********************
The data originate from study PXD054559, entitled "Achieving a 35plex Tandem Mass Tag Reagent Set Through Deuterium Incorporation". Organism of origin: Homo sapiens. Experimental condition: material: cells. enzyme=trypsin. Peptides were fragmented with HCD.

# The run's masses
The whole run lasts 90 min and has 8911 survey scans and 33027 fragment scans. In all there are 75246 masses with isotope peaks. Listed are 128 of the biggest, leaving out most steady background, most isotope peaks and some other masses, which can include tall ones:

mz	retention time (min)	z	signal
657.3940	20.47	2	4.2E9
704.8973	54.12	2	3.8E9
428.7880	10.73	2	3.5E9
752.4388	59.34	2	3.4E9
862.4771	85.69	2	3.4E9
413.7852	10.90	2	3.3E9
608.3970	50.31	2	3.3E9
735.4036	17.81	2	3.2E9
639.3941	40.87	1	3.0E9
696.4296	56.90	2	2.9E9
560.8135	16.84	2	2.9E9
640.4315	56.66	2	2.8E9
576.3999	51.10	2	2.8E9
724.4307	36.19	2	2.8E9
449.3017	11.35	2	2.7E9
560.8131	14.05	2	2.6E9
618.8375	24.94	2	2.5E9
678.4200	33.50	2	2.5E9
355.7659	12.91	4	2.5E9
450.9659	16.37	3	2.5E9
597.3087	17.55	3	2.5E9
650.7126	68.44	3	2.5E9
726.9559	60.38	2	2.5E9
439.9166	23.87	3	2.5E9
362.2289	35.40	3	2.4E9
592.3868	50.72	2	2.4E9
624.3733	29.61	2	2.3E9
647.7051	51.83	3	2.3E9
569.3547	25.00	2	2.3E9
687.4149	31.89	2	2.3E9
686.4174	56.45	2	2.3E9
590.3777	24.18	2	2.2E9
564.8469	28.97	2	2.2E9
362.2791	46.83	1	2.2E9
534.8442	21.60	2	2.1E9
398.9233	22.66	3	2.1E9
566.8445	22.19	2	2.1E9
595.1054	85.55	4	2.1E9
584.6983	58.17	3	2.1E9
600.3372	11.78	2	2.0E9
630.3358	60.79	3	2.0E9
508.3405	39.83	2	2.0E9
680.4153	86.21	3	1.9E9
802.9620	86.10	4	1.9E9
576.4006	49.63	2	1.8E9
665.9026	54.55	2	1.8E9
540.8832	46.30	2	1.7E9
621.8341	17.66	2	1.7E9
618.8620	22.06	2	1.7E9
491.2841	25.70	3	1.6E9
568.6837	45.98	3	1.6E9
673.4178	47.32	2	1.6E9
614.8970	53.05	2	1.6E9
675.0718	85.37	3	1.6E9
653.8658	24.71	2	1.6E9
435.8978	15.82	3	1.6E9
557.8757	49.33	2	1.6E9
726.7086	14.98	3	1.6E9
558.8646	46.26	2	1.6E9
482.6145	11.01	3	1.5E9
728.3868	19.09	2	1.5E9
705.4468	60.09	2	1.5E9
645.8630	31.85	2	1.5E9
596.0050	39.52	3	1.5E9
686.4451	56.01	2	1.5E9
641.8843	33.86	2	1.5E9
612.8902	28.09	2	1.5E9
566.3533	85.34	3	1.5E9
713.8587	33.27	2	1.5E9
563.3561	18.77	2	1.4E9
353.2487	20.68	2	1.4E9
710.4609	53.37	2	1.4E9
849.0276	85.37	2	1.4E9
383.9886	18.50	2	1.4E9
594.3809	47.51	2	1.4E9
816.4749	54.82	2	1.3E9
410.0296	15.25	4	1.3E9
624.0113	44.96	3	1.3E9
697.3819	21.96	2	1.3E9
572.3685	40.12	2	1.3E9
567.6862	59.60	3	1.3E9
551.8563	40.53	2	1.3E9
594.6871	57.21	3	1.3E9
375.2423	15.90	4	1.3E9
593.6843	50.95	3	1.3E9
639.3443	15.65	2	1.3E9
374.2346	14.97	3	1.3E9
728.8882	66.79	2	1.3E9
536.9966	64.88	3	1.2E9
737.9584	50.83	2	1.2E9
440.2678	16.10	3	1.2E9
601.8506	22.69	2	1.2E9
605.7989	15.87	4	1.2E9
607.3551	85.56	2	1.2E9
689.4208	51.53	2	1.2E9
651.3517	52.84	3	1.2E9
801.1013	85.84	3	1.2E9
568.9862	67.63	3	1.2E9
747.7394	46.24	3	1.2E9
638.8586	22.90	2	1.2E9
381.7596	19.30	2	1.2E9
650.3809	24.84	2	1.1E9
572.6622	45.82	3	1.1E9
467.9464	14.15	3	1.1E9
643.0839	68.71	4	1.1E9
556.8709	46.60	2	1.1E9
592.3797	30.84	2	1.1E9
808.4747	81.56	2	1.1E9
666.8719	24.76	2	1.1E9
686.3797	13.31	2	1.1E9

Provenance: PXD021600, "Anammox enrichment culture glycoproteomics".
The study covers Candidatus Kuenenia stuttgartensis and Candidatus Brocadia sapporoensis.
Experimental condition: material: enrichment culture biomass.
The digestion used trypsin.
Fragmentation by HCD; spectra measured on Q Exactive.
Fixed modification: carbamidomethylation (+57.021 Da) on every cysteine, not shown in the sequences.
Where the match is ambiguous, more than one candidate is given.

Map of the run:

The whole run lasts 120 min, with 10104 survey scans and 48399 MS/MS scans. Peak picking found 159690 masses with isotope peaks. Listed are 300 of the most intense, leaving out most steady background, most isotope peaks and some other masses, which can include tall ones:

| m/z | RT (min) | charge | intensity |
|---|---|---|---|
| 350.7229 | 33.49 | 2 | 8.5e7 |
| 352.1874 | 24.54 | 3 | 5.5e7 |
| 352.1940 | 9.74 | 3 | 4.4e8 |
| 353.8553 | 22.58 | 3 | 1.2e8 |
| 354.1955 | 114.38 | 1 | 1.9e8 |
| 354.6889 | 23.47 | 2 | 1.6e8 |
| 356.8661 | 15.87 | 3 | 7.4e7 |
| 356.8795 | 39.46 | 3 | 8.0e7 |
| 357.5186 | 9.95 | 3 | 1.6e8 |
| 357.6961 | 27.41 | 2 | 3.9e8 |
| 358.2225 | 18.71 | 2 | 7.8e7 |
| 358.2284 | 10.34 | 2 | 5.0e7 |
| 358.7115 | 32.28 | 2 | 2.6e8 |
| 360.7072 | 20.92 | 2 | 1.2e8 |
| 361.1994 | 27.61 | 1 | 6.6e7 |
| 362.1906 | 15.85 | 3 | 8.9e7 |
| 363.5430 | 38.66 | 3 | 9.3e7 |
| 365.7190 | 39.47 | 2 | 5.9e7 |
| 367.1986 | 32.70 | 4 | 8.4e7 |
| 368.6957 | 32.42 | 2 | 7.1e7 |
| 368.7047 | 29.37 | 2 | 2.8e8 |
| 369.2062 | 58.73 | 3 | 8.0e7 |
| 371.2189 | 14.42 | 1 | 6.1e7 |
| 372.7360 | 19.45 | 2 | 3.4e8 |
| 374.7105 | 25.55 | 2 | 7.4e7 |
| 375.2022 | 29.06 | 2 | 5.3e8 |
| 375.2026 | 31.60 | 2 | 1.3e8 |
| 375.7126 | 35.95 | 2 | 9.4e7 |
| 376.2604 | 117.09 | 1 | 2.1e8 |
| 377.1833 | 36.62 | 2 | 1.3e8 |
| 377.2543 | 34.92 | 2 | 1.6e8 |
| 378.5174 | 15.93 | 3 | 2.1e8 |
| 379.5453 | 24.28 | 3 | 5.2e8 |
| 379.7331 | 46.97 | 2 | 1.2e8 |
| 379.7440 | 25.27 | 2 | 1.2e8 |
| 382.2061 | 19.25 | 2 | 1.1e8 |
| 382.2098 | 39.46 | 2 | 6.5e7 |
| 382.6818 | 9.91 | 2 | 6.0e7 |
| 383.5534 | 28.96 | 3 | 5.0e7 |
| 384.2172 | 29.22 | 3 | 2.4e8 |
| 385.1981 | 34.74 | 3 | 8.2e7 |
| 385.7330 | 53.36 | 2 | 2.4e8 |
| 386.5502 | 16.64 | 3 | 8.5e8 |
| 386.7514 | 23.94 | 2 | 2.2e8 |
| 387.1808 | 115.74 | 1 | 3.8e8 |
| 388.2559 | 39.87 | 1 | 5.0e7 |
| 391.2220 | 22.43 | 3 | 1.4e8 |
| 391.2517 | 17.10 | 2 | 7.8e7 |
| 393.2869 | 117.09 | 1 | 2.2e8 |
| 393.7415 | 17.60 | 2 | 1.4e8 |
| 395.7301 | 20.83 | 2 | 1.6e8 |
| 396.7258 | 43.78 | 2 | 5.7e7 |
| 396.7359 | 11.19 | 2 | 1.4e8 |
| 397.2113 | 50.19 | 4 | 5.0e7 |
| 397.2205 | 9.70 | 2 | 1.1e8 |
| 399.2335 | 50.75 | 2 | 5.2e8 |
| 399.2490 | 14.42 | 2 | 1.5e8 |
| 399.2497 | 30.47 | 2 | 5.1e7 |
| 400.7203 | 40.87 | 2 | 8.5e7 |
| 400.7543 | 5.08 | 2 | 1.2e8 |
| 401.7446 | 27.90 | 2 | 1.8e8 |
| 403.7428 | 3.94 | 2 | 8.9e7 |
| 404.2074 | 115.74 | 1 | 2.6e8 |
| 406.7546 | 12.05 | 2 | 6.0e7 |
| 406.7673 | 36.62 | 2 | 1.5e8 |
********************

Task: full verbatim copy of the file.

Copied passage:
The data originate from study PXD054559, entitled "Achieving a 35plex Tandem Mass Tag Reagent Set Through Deuterium Incorporation". Organism of origin: Homo sapiens. Experimental condition: material: cells. enzyme=trypsin. Peptides were fragmented with HCD.

# The run's masses
The whole run lasts 90 min and has 8911 survey scans and 33027 fragment scans. In all there are 75246 masses with isotope peaks. Listed are 128 of the biggest, leaving out most steady background, most isotope peaks and some other masses, which can include tall ones:

mz	retention time (min)	z	signal
657.3940	20.47	2	4.2E9
704.8973	54.12	2	3.8E9
428.7880	10.73	2	3.5E9
752.4388	59.34	2	3.4E9
862.4771	85.69	2	3.4E9
413.7852	10.90	2	3.3E9
608.3970	50.31	2	3.3E9
735.4036	17.81	2	3.2E9
639.3941	40.87	1	3.0E9
696.4296	56.90	2	2.9E9
560.8135	16.84	2	2.9E9
640.4315	56.66	2	2.8E9
576.3999	51.10	2	2.8E9
724.4307	36.19	2	2.8E9
449.3017	11.35	2	2.7E9
560.8131	14.05	2	2.6E9
618.8375	24.94	2	2.5E9
678.4200	33.50	2	2.5E9
355.7659	12.91	4	2.5E9
450.9659	16.37	3	2.5E9
597.3087	17.55	3	2.5E9
650.7126	68.44	3	2.5E9
726.9559	60.38	2	2.5E9
439.9166	23.87	3	2.5E9
362.2289	35.40	3	2.4E9
592.3868	50.72	2	2.4E9
624.3733	29.61	2	2.3E9
647.7051	51.83	3	2.3E9
569.3547	25.00	2	2.3E9
687.4149	31.89	2	2.3E9
686.4174	56.45	2	2.3E9
590.3777	24.18	2	2.2E9
564.8469	28.97	2	2.2E9
362.2791	46.83	1	2.2E9
534.8442	21.60	2	2.1E9
398.9233	22.66	3	2.1E9
566.8445	22.19	2	2.1E9
595.1054	85.55	4	2.1E9
584.6983	58.17	3	2.1E9
600.3372	11.78	2	2.0E9
630.3358	60.79	3	2.0E9
508.3405	39.83	2	2.0E9
680.4153	86.21	3	1.9E9
802.9620	86.10	4	1.9E9
576.4006	49.63	2	1.8E9
665.9026	54.55	2	1.8E9
540.8832	46.30	2	1.7E9
621.8341	17.66	2	1.7E9
618.8620	22.06	2	1.7E9
491.2841	25.70	3	1.6E9
568.6837	45.98	3	1.6E9
673.4178	47.32	2	1.6E9
614.8970	53.05	2	1.6E9
675.0718	85.37	3	1.6E9
653.8658	24.71	2	1.6E9
435.8978	15.82	3	1.6E9
557.8757	49.33	2	1.6E9
726.7086	14.98	3	1.6E9
558.8646	46.26	2	1.6E9
482.6145	11.01	3	1.5E9
728.3868	19.09	2	1.5E9
705.4468	60.09	2	1.5E9
645.8630	31.85	2	1.5E9
596.0050	39.52	3	1.5E9
686.4451	56.01	2	1.5E9
641.8843	33.86	2	1.5E9
612.8902	28.09	2	1.5E9
566.3533	85.34	3	1.5E9
713.8587	33.27	2	1.5E9
563.3561	18.77	2	1.4E9
353.2487	20.68	2	1.4E9
710.4609	53.37	2	1.4E9
849.0276	85.37	2	1.4E9
383.9886	18.50	2	1.4E9
594.3809	47.51	2	1.4E9
816.4749	54.82	2	1.3E9
410.0296	15.25	4	1.3E9
624.0113	44.96	3	1.3E9
697.3819	21.96	2	1.3E9
572.3685	40.12	2	1.3E9
567.6862	59.60	3	1.3E9
551.8563	40.53	2	1.3E9
594.6871	57.21	3	1.3E9
375.2423	15.90	4	1.3E9
593.6843	50.95	3	1.3E9
639.3443	15.65	2	1.3E9
374.2346	14.97	3	1.3E9
728.8882	66.79	2	1.3E9
536.9966	64.88	3	1.2E9
737.9584	50.83	2	1.2E9
440.2678	16.10	3	1.2E9
601.8506	22.69	2	1.2E9
605.7989	15.87	4	1.2E9
607.3551	85.56	2	1.2E9
689.4208	51.53	2	1.2E9
651.3517	52.84	3	1.2E9
801.1013	85.84	3	1.2E9
568.9862	67.63	3	1.2E9
747.7394	46.24	3	1.2E9
638.8586	22.90	2	1.2E9
381.7596	19.30	2	1.2E9
650.3809	24.84	2	1.1E9
572.6622	45.82	3	1.1E9
467.9464	14.15	3	1.1E9
643.0839	68.71	4	1.1E9
556.8709	46.60	2	1.1E9
592.3797	30.84	2	1.1E9
808.4747	81.56	2	1.1E9
666.8719	24.76	2	1.1E9
686.3797	13.31	2	1.1E9

Provenance: PXD021600, "Anammox enrichment culture glycoproteomics".
The study covers Candidatus Kuenenia stuttgartensis and Candidatus Brocadia sapporoensis.
Experimental condition: material: enrichment culture biomass.
The digestion used trypsin.
Fragmentation by HCD; spectra measured on Q Exactive.
Fixed modification: carbamidomethylation (+57.021 Da) on every cysteine, not shown in the sequences.
Where the match is ambiguous, more than one candidate is given.

Map of the run:

The whole run lasts 120 min, with 10104 survey scans and 48399 MS/MS scans. Peak picking found 159690 masses with isotope peaks. Listed are 300 of the most intense, leaving out most steady background, most isotope peaks and some other masses, which can include tall ones:

| m/z | RT (min) | charge | intensity |
|---|---|---|---|
| 350.7229 | 33.49 | 2 | 8.5e7 |
| 352.1874 | 24.54 | 3 | 5.5e7 |
| 352.1940 | 9.74 | 3 | 4.4e8 |
| 353.8553 | 22.58 | 3 | 1.2e8 |
| 354.1955 | 114.38 | 1 | 1.9e8 |
| 354.6889 | 23.47 | 2 | 1.6e8 |
| 356.8661 | 15.87 | 3 | 7.4e7 |
| 356.8795 | 39.46 | 3 | 8.0e7 |
| 357.5186 | 9.95 | 3 | 1.6e8 |
| 357.6961 | 27.41 | 2 | 3.9e8 |
| 358.2225 | 18.71 | 2 | 7.8e7 |
| 358.2284 | 10.34 | 2 | 5.0e7 |
| 358.7115 | 32.28 | 2 | 2.6e8 |
| 360.7072 | 20.92 | 2 | 1.2e8 |
| 361.1994 | 27.61 | 1 | 6.6e7 |
| 362.1906 | 15.85 | 3 | 8.9e7 |
| 363.5430 | 38.66 | 3 | 9.3e7 |
| 365.7190 | 39.47 | 2 | 5.9e7 |
| 367.1986 | 32.70 | 4 | 8.4e7 |
| 368.6957 | 32.42 | 2 | 7.1e7 |
| 368.7047 | 29.37 | 2 | 2.8e8 |
| 369.2062 | 58.73 | 3 | 8.0e7 |
| 371.2189 | 14.42 | 1 | 6.1e7 |
| 372.7360 | 19.45 | 2 | 3.4e8 |
| 374.7105 | 25.55 | 2 | 7.4e7 |
| 375.2022 | 29.06 | 2 | 5.3e8 |
| 375.2026 | 31.60 | 2 | 1.3e8 |
| 375.7126 | 35.95 | 2 | 9.4e7 |
| 376.2604 | 117.09 | 1 | 2.1e8 |
| 377.1833 | 36.62 | 2 | 1.3e8 |
| 377.2543 | 34.92 | 2 | 1.6e8 |
| 378.5174 | 15.93 | 3 | 2.1e8 |
| 379.5453 | 24.28 | 3 | 5.2e8 |
| 379.7331 | 46.97 | 2 | 1.2e8 |
| 379.7440 | 25.27 | 2 | 1.2e8 |
| 382.2061 | 19.25 | 2 | 1.1e8 |
| 382.2098 | 39.46 | 2 | 6.5e7 |
| 382.6818 | 9.91 | 2 | 6.0e7 |
| 383.5534 | 28.96 | 3 | 5.0e7 |
| 384.2172 | 29.22 | 3 | 2.4e8 |
| 385.1981 | 34.74 | 3 | 8.2e7 |
| 385.7330 | 53.36 | 2 | 2.4e8 |
| 386.5502 | 16.64 | 3 | 8.5e8 |
| 386.7514 | 23.94 | 2 | 2.2e8 |
| 387.1808 | 115.74 | 1 | 3.8e8 |
| 388.2559 | 39.87 | 1 | 5.0e7 |
| 391.2220 | 22.43 | 3 | 1.4e8 |
| 391.2517 | 17.10 | 2 | 7.8e7 |
| 393.2869 | 117.09 | 1 | 2.2e8 |
| 393.7415 | 17.60 | 2 | 1.4e8 |
| 395.7301 | 20.83 | 2 | 1.6e8 |
| 396.7258 | 43.78 | 2 | 5.7e7 |
| 396.7359 | 11.19 | 2 | 1.4e8 |
| 397.2113 | 50.19 | 4 | 5.0e7 |
| 397.2205 | 9.70 | 2 | 1.1e8 |
| 399.2335 | 50.75 | 2 | 5.2e8 |
| 399.2490 | 14.42 | 2 | 1.5e8 |
| 399.2497 | 30.47 | 2 | 5.1e7 |
| 400.7203 | 40.87 | 2 | 8.5e7 |
| 400.7543 | 5.08 | 2 | 1.2e8 |
| 401.7446 | 27.90 | 2 | 1.8e8 |
| 403.7428 | 3.94 | 2 | 8.9e7 |
| 404.2074 | 115.74 | 1 | 2.6e8 |
| 406.7546 | 12.05 | 2 | 6.0e7 |
| 406.7673 | 36.62 | 2 | 1.5e8 |